Referring to FIG. 2, lead 81 has thereon a keydown signal developed by keydown detector 30 in FIG. 1. Thus, lead 81 has a negative D.C. keying signal thereon as long as any keyswitch in any octave is actuated. With swtich S20 closed a slow attack circuit comprising resistors R180 and R181 and diodes D24 and D25 are coupled to time constant capacitor C45. Transistor T63 and related circuit components comprise an emitter follower driver stage with the voltage on time constant capacitor C45 reproduced on the emitter of transistor T63. The value of resistor R181 is chosen such that, upon occurrence of a negative keydown signal, timing capacitor C45 is slowly charged to a maximum negative voltage (the voltage on the junction of resistors R178 and R179), producing a slowly rising D.C. control voltage on control lead 281 and thus a slow attack (slow rise in amplitude) of the tone signal output from amplifier 220. (Resistor R178 are in small value and this little effect on time constants.) When the keydown signal disappears, the voltage on lead 81 goes to ground and timing capacitor C45 discharges through resistors R350 and R180 in parallel. Diode D25 routes discharge current around resistor R181 to remove it from the discharge path and diode D24 blocks discharge current from resistor R179. The discharge time constant, and thus the tone decay rate, is controlled mainly by resistor R180 since it is lower in value than resistor R350. With switch S20 closed, the tone signal comes on slow when a key is depressed and decays slowly when a key is released. However, the slow attack of tone is only provided during detached note playing since the keydown signal will remain if a second note is playing before releasing the first.
Switch S21 controls operation of a fast attack fast decay circuit comprising resistors R182 and R179. Resistor R182 has a value such that, upon occurrence of a negative keydown signal, timing capacitor C45 is very rapidly charged to maximum negative voltage, producing a rapidly rising D.C. control voltage on control lead 281, and thus attack of the tone signal output from amplifier 220. When the keydown signal disappears, timing capacitor C45 discharges primarily through resistors R182 and R179 which are of low value and thus produce fast decay of the tone signal.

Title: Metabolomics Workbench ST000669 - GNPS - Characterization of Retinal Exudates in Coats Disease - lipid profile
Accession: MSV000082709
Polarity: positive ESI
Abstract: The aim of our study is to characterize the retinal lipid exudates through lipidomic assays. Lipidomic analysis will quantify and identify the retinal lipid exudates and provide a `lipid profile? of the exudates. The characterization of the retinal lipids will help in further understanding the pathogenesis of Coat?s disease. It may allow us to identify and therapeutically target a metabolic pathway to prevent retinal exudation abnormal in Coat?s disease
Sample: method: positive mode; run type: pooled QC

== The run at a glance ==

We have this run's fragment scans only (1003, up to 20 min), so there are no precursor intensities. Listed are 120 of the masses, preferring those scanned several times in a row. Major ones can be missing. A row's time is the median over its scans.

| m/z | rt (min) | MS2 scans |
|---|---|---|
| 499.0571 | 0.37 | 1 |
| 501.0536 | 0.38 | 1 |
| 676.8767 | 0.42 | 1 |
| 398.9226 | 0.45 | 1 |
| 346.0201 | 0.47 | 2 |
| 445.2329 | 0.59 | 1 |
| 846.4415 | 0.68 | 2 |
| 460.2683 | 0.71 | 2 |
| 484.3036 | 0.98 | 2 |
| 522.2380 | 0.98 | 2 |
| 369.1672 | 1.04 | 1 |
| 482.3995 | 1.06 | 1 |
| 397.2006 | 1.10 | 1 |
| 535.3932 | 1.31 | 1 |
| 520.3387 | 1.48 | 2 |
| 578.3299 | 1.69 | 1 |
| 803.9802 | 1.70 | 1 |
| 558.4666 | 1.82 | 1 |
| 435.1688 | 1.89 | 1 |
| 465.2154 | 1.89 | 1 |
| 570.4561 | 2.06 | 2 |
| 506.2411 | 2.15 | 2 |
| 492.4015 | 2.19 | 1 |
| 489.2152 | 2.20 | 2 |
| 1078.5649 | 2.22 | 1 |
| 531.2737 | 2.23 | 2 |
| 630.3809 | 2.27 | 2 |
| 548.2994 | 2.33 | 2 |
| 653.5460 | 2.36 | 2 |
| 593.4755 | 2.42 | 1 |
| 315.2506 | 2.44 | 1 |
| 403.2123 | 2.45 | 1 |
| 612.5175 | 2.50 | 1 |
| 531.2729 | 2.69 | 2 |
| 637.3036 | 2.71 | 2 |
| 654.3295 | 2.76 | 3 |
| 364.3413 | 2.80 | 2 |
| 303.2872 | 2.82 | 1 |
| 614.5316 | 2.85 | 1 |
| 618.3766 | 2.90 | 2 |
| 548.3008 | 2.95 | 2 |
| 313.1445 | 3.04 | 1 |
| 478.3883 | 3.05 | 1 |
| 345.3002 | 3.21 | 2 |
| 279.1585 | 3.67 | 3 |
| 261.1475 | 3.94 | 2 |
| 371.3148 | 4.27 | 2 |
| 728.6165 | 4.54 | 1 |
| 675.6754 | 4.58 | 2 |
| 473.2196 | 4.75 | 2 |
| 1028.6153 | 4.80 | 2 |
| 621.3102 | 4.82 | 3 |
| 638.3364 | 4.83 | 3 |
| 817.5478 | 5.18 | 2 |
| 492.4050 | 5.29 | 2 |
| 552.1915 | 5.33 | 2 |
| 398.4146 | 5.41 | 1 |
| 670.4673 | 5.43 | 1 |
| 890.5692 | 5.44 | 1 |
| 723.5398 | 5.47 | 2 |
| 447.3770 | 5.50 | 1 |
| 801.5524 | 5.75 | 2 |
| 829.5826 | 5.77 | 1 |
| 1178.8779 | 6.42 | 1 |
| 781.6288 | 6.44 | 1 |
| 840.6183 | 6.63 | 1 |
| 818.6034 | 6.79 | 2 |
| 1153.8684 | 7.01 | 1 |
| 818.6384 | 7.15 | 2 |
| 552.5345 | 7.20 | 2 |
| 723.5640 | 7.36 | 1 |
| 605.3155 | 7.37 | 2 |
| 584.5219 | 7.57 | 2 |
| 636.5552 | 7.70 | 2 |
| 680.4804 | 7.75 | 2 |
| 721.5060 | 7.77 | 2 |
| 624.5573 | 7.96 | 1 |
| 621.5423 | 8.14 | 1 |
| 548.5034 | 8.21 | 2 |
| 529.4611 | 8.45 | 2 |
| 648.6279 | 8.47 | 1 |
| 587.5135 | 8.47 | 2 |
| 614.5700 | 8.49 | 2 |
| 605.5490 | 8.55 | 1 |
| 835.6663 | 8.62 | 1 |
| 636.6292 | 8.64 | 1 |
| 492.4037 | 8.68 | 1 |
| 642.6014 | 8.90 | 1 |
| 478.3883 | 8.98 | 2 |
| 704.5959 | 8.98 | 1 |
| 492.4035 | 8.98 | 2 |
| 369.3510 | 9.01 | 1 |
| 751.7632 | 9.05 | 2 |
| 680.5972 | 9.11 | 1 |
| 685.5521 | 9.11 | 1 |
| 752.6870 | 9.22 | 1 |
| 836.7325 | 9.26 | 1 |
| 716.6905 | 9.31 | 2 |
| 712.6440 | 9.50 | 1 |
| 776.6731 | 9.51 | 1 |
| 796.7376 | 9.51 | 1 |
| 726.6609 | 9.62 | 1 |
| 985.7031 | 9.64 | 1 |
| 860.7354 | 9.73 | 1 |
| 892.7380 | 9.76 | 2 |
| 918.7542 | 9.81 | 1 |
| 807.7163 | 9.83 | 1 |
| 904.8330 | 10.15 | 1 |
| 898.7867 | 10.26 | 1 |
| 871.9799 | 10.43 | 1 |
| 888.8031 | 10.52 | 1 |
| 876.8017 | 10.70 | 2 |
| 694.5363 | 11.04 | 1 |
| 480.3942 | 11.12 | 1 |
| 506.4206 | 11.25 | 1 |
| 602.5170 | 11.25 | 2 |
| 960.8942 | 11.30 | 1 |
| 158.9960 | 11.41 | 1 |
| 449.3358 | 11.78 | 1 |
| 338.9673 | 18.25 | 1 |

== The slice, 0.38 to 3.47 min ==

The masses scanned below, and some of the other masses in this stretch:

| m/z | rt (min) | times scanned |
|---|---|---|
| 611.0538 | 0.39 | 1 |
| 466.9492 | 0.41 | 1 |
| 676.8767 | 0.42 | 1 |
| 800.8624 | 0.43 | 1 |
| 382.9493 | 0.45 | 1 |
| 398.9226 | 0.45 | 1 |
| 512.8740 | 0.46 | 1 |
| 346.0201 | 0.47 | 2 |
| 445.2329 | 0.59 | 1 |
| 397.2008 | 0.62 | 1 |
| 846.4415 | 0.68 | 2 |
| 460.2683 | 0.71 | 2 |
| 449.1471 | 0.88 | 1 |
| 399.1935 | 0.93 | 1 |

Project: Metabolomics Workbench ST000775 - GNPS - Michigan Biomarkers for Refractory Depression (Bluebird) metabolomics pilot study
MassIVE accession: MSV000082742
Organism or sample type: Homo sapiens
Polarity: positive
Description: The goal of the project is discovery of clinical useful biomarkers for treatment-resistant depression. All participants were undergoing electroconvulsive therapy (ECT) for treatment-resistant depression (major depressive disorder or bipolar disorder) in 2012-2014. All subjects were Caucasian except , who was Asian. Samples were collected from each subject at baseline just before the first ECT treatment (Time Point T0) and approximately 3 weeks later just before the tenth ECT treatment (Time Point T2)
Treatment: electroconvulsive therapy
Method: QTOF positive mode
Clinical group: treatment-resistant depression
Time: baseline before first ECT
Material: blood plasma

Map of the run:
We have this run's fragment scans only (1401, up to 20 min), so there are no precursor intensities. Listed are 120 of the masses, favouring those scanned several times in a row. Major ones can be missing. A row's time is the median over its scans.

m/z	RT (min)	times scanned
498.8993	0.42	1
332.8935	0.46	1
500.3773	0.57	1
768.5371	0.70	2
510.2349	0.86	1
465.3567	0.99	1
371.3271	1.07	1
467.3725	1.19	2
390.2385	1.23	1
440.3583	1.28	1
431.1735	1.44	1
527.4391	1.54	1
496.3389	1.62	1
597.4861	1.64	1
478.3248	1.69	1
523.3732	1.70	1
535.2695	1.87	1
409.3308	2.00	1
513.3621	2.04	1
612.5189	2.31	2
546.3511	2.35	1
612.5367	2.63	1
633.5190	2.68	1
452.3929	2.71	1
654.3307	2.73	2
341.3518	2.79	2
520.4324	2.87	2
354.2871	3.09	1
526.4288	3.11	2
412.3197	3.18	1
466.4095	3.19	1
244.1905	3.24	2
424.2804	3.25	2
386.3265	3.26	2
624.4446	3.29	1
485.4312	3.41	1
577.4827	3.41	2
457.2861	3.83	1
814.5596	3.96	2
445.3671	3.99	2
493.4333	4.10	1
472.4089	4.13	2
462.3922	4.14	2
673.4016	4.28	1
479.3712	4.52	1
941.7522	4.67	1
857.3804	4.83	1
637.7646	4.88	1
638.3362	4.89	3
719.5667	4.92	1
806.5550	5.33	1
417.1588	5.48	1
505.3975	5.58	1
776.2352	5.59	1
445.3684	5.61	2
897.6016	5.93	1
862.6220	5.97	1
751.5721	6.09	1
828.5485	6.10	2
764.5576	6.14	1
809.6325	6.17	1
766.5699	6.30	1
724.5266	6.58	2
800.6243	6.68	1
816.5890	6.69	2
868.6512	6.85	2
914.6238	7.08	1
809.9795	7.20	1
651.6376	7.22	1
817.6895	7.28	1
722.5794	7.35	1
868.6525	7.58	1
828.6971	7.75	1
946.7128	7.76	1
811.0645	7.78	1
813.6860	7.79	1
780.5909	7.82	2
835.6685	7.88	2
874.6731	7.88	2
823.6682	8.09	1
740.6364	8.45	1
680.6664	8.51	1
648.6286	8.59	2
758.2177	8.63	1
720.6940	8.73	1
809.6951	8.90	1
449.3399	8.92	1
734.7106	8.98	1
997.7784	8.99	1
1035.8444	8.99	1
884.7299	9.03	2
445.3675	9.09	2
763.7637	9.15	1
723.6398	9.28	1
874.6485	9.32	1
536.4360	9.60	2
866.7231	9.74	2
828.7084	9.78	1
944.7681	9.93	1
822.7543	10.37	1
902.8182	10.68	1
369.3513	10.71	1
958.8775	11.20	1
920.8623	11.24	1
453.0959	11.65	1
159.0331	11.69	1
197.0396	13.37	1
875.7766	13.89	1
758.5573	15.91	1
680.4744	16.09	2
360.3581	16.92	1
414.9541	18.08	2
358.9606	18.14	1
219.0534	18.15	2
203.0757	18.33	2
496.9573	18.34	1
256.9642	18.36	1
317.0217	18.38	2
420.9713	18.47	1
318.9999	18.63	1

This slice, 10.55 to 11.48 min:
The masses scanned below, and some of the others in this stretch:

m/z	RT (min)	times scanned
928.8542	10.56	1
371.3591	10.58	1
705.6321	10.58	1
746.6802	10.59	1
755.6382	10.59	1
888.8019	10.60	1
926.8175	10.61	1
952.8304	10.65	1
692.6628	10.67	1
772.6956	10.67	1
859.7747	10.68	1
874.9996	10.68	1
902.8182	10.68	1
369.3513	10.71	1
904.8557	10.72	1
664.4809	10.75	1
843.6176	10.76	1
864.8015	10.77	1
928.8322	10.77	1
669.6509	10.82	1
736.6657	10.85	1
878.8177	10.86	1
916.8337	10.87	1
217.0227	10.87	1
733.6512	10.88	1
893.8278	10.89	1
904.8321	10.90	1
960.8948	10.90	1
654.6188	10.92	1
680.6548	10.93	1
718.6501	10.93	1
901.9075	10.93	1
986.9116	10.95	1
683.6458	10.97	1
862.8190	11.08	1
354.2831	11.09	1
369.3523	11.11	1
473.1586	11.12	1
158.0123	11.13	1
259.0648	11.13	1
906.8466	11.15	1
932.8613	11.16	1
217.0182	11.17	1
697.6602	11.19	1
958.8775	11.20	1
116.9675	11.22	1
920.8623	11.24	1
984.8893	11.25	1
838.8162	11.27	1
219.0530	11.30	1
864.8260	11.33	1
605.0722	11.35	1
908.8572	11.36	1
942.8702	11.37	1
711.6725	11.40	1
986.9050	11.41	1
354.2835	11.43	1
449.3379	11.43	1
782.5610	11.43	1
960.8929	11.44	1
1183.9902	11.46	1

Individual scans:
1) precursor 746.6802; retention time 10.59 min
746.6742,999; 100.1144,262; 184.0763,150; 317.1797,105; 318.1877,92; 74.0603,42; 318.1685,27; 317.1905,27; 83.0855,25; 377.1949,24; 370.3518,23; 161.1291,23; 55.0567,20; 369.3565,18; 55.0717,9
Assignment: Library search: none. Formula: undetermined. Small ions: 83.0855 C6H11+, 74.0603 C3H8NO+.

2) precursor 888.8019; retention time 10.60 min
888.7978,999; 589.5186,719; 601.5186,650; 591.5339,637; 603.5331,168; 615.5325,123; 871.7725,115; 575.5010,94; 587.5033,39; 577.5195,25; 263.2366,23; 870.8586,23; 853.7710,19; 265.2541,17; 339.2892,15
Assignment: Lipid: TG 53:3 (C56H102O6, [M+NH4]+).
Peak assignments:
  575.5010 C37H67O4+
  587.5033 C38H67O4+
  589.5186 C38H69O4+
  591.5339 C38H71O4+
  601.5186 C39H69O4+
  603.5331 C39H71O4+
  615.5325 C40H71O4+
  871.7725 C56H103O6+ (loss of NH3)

Switches S22 and S19 control the operation and coupling of a sostenuto circuit to timing capacitor C45. The sostenuto circuit comprises transistors T57 to T59 and related circuit components. Transistors T57 and T58 are interconnected in a typical bistable flip-flop configuration. Transistor T59 has its base electrode connected through normally closed switch S19, and thus it is normally on to hold the flip-flop circuit in reset by grounding the base of transistor T57 which turns transistor T57 off and transistor T58 on. With transistor T58 on, its collector is at ground potential, and thus capacitor C45 and lead 281 are at ground and amplifier 220 is off when the sostenuto control switches S19 and S22 are acutated (S19 opens, S22 closes). When S19 opens, transistor T59 goes off, and the ground clamp is removed from the base of flip-flop transistor T57. But the flip-flop is in reset, so capacitor C45 and control lead 281 are at ground and amplifier 220 is off. The first negative keydown signal after sostenuto control switches are acutated is coupled to the base of transistor T57 which turns transistor T57 on and transistor T58 off, placing the flip-flop in a set state. The voltage on the collector of transistor T58 rises to a predetermined fraction of -V2 and capacitor C45 rapidly charges to that potential. Thus, amplifier 220 turns on with fast attack. Upon release of a keyswitch, the keydown signal goes to ground but diode D26 prevents the ground from reaching the base of transistor T57 so the flip-flop remains in a set state and amplifier 220 stays on at fixed gain for each tone signal fed into it. The note and octave word latches have memorized the last played tone and thus it will sound until a new note is played. Each successive note played will sound in sostenuto fashion regardless of whether the keyswitch is kept actuated. When the sostenuto control switches are released (S19 closed, S22 opened), transistor T59 is rapidly turned on by the negative-going signal on its base due to resistor R188 and capacitor C47. Thus the base of transistor T57 rapidly goes to ground, and the flip-flop circuit is flopped back to the reset state. The last played tone dies away slowly as capacitor C45 discharges through R350 unless a make before break set of switch contacts is used so that the ground on the collector of transistor T58 rapidly discharges capacitor C45 before switch S22 opens.